Being able to share your riding experience with a pillion or another rider as you go along is, to me, one of the best things about riding. Riding across new territories, or just enjoying a nice ride on local roads is enhanced by the possibility to share thoughts with the person who is going through the same experience. It is also great to be able to communicate to kill the boredom of highways or just to plan a pit stop.
The first trip Louise and I did in California in 2010 highlighted the need for an intercom. I first decided to go for a middle of the range BT Interphone Bluetooth unit. It was the first generation of motorcycle Bluetooth intercoms and frankly I was disappointed. It was OK to chat while in town, but at speeds over 40mph the road noise covered up any sound coming out of the weak speakers.
Next on the list was a fully wired Starcom Advance system which was excellent. I installed it on the Nomad and it served its purpose brilliantly. The Starcom unit is really HiFi; the sound quality is great and features such as noise reduction, automatic volume adjustment etc made for a great intercom to use with a pillion. We took it to Spain, France, around the UK and I also took it with me to South Africa where I installed it on our R1200GS. There’s something special about riding through the Prince Alfred Pass listening to Paul Simon’s Graceland album and sharing thoughts with your better half in the pillion seat. The only drawback is that one has to plug in and out every time; but this is offset by the fact that it’s all installed and does not need to be recharged every night like Bluetooth systems.
I had to review my options when Louise passed her license and started riding her own bike. All of a sudden we couldn’t speak anymore, only at traffic lights. The joy of riding together on two bikes was dampened by the fact that we couldn’t share our experience of the road. I looked into two-way radio systems and bought a new Starcom system for Louise’s bike. I never managed to make the Starcom work with the two-way radios and gave up. Instead I bought a helmet mic/speaker set which directly plugged into the two way radios which we kept in our pockets. This was operated with a PTT (push to talk) button velcro-ed to the handlebar… not great. It was bulky, had bad sound quality and frankly it was a bit dangerous to have to press a button every time you want to speak. There was a cable going from the PTT button to the radio, and another from the radio to the helmet… We used this system twice and I dumped it. “Serious” riders like us need something much better than that! I think that in this case you get what you pay for so I decided to invest in a more upmarket, new generation Bluetooth solution.
In comes the Sena SMH-5. I always thought that the Bluetooth option was great because of the size of the units and the lack of cables. They are also extremely portable which is great for riders like us who often rent motorcycles abroad. The first generation failed because the sound quality was not good enough, but all the reports I read were saying that the 3rd and 4th generations of Bluetooth intercoms were now much better. I read WebBikeWorld’s review of the SMH-5 which convinced me. It promised excellent sound quality, easy use and durability priced at only £170 for the dual set.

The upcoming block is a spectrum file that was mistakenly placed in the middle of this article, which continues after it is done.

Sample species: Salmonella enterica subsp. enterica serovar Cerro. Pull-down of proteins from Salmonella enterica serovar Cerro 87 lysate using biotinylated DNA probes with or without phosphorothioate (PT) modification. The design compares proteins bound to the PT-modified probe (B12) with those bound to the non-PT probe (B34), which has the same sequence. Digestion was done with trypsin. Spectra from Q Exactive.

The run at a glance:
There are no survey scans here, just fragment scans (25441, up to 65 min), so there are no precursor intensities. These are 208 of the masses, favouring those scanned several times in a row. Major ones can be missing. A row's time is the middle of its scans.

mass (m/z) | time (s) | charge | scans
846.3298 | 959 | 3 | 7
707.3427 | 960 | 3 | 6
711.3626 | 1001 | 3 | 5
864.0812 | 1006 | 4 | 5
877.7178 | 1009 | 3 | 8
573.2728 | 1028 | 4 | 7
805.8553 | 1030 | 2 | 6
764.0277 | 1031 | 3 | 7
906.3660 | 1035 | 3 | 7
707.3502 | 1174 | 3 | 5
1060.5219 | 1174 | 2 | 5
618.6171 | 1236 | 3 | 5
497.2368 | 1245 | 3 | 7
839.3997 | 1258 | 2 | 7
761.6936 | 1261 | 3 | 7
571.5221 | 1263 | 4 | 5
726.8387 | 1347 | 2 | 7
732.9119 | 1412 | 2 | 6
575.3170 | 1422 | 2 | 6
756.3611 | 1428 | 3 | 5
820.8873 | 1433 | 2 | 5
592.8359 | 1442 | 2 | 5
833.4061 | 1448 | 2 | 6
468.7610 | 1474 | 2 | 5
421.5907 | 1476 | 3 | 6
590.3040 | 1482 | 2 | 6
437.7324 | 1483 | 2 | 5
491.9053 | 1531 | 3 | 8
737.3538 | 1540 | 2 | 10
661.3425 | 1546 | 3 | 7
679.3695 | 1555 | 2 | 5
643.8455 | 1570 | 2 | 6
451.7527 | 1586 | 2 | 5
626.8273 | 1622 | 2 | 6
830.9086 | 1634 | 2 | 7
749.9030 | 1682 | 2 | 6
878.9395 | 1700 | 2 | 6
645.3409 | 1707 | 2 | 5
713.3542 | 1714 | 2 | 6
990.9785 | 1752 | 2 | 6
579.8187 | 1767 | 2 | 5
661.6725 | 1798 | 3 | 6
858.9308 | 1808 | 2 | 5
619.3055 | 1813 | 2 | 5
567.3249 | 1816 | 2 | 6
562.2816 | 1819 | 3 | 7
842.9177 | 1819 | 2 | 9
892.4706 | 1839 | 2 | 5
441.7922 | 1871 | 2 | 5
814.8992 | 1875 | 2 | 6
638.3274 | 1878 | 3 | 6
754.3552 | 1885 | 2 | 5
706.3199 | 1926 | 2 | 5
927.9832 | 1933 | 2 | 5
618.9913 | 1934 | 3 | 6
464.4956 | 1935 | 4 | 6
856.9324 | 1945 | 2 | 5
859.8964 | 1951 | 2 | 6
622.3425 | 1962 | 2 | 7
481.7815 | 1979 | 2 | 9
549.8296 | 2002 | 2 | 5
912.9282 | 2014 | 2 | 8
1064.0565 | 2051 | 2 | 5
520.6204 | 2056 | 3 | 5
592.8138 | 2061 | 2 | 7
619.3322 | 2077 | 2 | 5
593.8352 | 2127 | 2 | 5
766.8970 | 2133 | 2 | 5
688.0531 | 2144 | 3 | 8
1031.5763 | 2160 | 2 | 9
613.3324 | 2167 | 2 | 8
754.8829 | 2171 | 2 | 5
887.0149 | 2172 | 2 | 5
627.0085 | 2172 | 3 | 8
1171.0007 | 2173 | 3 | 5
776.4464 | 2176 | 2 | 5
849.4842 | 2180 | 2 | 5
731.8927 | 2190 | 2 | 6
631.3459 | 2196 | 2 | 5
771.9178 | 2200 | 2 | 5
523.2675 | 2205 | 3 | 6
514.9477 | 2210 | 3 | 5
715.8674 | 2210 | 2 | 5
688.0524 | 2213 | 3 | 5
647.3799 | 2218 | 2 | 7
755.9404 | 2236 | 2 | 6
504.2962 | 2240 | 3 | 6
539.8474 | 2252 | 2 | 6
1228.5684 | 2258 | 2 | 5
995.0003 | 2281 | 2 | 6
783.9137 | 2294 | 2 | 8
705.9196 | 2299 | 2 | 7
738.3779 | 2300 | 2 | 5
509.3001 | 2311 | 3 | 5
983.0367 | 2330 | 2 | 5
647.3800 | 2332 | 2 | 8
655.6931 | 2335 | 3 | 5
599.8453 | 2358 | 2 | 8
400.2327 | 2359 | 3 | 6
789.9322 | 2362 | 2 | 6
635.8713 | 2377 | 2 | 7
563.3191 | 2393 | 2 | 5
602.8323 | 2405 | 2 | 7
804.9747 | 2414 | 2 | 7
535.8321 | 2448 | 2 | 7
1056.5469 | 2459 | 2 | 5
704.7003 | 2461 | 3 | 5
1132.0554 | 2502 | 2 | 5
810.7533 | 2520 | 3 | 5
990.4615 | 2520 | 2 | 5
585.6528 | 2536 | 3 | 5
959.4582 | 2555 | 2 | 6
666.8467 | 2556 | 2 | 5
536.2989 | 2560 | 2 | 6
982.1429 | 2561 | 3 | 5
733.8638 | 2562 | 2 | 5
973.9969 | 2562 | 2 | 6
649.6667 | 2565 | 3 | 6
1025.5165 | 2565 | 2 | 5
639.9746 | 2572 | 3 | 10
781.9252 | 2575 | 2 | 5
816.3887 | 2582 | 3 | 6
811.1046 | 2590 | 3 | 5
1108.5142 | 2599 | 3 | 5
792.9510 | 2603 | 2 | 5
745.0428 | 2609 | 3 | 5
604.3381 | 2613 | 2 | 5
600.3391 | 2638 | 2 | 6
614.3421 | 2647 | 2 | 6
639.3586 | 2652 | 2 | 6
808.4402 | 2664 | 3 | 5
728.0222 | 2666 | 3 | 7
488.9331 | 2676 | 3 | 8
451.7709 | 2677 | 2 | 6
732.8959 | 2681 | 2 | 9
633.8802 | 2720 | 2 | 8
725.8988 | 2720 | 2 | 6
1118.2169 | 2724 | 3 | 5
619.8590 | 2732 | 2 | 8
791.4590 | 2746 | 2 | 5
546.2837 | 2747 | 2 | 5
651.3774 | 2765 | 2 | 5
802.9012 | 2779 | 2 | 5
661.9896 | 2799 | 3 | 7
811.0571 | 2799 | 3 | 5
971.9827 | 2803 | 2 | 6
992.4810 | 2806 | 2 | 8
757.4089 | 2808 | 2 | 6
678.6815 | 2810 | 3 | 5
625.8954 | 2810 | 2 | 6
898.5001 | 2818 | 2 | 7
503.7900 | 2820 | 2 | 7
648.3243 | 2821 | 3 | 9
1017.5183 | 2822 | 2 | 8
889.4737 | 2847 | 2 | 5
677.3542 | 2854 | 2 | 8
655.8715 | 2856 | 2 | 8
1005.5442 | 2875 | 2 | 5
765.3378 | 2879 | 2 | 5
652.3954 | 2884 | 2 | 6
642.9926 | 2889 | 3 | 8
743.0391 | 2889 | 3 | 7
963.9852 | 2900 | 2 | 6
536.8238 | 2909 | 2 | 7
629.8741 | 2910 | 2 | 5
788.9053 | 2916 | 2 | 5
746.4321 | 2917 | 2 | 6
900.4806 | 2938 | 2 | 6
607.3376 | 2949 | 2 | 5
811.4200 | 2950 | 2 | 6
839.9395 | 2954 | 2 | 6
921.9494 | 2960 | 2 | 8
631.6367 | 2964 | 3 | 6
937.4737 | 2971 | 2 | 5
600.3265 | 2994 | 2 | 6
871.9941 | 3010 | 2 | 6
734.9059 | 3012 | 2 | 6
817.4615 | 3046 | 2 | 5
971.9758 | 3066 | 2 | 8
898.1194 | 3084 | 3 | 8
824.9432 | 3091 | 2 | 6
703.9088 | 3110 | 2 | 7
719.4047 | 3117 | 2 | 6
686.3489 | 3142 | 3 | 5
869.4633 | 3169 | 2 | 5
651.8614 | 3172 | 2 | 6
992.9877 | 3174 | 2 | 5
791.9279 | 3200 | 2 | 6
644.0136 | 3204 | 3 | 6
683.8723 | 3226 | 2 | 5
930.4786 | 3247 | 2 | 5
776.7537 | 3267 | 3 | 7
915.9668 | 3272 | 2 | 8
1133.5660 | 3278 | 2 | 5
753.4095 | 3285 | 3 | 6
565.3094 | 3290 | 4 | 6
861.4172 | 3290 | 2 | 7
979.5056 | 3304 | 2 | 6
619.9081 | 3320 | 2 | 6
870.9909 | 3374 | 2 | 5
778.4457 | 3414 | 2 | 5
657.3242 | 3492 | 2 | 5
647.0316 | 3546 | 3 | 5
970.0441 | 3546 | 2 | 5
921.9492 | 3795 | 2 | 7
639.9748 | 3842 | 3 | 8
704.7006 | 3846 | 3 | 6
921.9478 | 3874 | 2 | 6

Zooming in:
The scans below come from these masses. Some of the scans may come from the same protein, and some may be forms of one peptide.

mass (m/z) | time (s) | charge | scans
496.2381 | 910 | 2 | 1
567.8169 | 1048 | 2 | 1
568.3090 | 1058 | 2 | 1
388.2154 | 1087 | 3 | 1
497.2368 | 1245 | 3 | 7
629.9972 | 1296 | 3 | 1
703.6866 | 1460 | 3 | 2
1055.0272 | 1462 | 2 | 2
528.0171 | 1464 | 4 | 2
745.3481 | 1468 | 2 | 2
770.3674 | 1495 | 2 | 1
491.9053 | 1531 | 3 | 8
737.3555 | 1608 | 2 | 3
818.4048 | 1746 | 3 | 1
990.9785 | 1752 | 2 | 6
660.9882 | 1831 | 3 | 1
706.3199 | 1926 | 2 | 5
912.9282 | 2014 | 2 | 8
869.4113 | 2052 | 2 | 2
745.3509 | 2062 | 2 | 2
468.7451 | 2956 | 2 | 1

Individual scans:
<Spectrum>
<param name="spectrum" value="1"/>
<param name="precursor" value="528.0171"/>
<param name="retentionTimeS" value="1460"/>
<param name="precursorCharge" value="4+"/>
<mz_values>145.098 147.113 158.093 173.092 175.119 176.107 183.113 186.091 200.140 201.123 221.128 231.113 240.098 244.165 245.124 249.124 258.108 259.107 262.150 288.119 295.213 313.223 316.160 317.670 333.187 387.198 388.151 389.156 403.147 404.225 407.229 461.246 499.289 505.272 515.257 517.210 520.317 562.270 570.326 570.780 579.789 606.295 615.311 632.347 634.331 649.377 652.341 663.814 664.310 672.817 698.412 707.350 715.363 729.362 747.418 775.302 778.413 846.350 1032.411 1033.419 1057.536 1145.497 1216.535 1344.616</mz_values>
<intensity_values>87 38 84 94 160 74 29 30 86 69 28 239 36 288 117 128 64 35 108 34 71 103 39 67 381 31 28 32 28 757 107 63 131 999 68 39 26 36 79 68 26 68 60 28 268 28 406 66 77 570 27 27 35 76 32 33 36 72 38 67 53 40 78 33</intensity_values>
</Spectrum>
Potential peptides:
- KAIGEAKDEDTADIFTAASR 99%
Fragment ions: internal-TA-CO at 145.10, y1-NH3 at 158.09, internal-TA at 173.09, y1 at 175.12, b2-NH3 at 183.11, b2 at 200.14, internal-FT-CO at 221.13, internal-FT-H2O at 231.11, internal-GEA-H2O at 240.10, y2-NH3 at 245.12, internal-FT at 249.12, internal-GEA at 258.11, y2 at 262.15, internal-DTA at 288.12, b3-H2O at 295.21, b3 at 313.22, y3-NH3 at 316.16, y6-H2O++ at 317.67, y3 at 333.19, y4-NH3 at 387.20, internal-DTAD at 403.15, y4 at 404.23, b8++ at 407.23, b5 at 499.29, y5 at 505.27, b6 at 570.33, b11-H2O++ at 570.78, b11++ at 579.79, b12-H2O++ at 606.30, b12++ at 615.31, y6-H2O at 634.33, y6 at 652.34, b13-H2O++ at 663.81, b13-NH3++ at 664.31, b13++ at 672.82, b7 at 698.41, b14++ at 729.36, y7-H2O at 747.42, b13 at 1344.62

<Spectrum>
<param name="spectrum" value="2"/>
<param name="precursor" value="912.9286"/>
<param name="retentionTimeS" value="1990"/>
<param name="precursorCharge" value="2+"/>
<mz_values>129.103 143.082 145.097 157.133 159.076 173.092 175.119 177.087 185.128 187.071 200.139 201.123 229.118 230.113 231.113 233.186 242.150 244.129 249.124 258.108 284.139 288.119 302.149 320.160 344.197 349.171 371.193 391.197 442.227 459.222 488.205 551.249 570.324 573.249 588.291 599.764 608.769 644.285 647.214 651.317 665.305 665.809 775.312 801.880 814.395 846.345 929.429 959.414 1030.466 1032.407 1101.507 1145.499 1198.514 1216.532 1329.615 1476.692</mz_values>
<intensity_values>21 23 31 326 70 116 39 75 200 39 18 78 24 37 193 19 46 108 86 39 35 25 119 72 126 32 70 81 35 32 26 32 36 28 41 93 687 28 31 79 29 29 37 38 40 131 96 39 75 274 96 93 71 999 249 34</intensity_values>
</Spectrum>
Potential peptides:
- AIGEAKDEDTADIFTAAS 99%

I was one of the first person in the UK to get my hands on one, having been shipped one by the very helpful Cliff of Two Wheels Trekkers. My first impressions are of very good built quality, ease of use and great sound. One of the features I really like is the ability to pair it to my iPhone and make my musical choices through voice commands. Some people may think that listening to music while riding is less than ideal for safety reasons but I think that there’s a time and a place for it. It can be totally safe to listen to your favourite music in the background while riding on long empty roads. The SMH-5 allows you to play/stop/change volume very easily with gloves on using the clever Jog-Dial, so there’s no distracting fiddling.
Louise and I tested the SMH-5 on a short ride in town. I was impressed by the sound quality; also, being a full duplex system, sound is always being transmitted. This, in my opinion, is much better than the VOX systems which usually eat into your first words and can be quite frustrating. This said the SMH-5 is very good at filtering ambient noise and only transmitting the rider’s voice. I wasn’t very impressed by its range though; we got cut off at about 100 meters, but to be fair, we were out of sight with cars between us. I suspect that the range will be much longer on open roads. In any case, we like to ride fairly close to each other and the SMH-5 is more than capable to handle the distance between our bikes. That said, if we do get separated and cut off, and we need to speak to each other to regroup, all we need to do is to call each other by telephone using the voice command feature.
In conclusion, I would certainly recommend the SMH-5 to anyone looking for a high-end Bluetooth intercom at mid-range price. It provides great sound quality, great connectivity, robustness and adequate range. All that at a very reasonable price but it doesn’t stop there; Sena will provide regular firmware updates which means that your intercom will become better with time!
5 thoughts on “Intercom systems”
It’s also a very polite intercom system. The machine says ‘hello’ in a posh American voice when it’s turned on!
Happy that you’ve found your BT Intercom system. I would have also gone for the Sena, but it is not working on Davida Helmet. Will have to wait for the Buhel D02 in a few weeks… Have good fun with it!
Hi there, how did you find the d02? I am keen to find out more about this idea as it sounds perfect….no pun intended.
Hi Paddy, what do you mean by d2?
My husband and I also have helmet intercoms we really enjoy them. Not sure which brand we have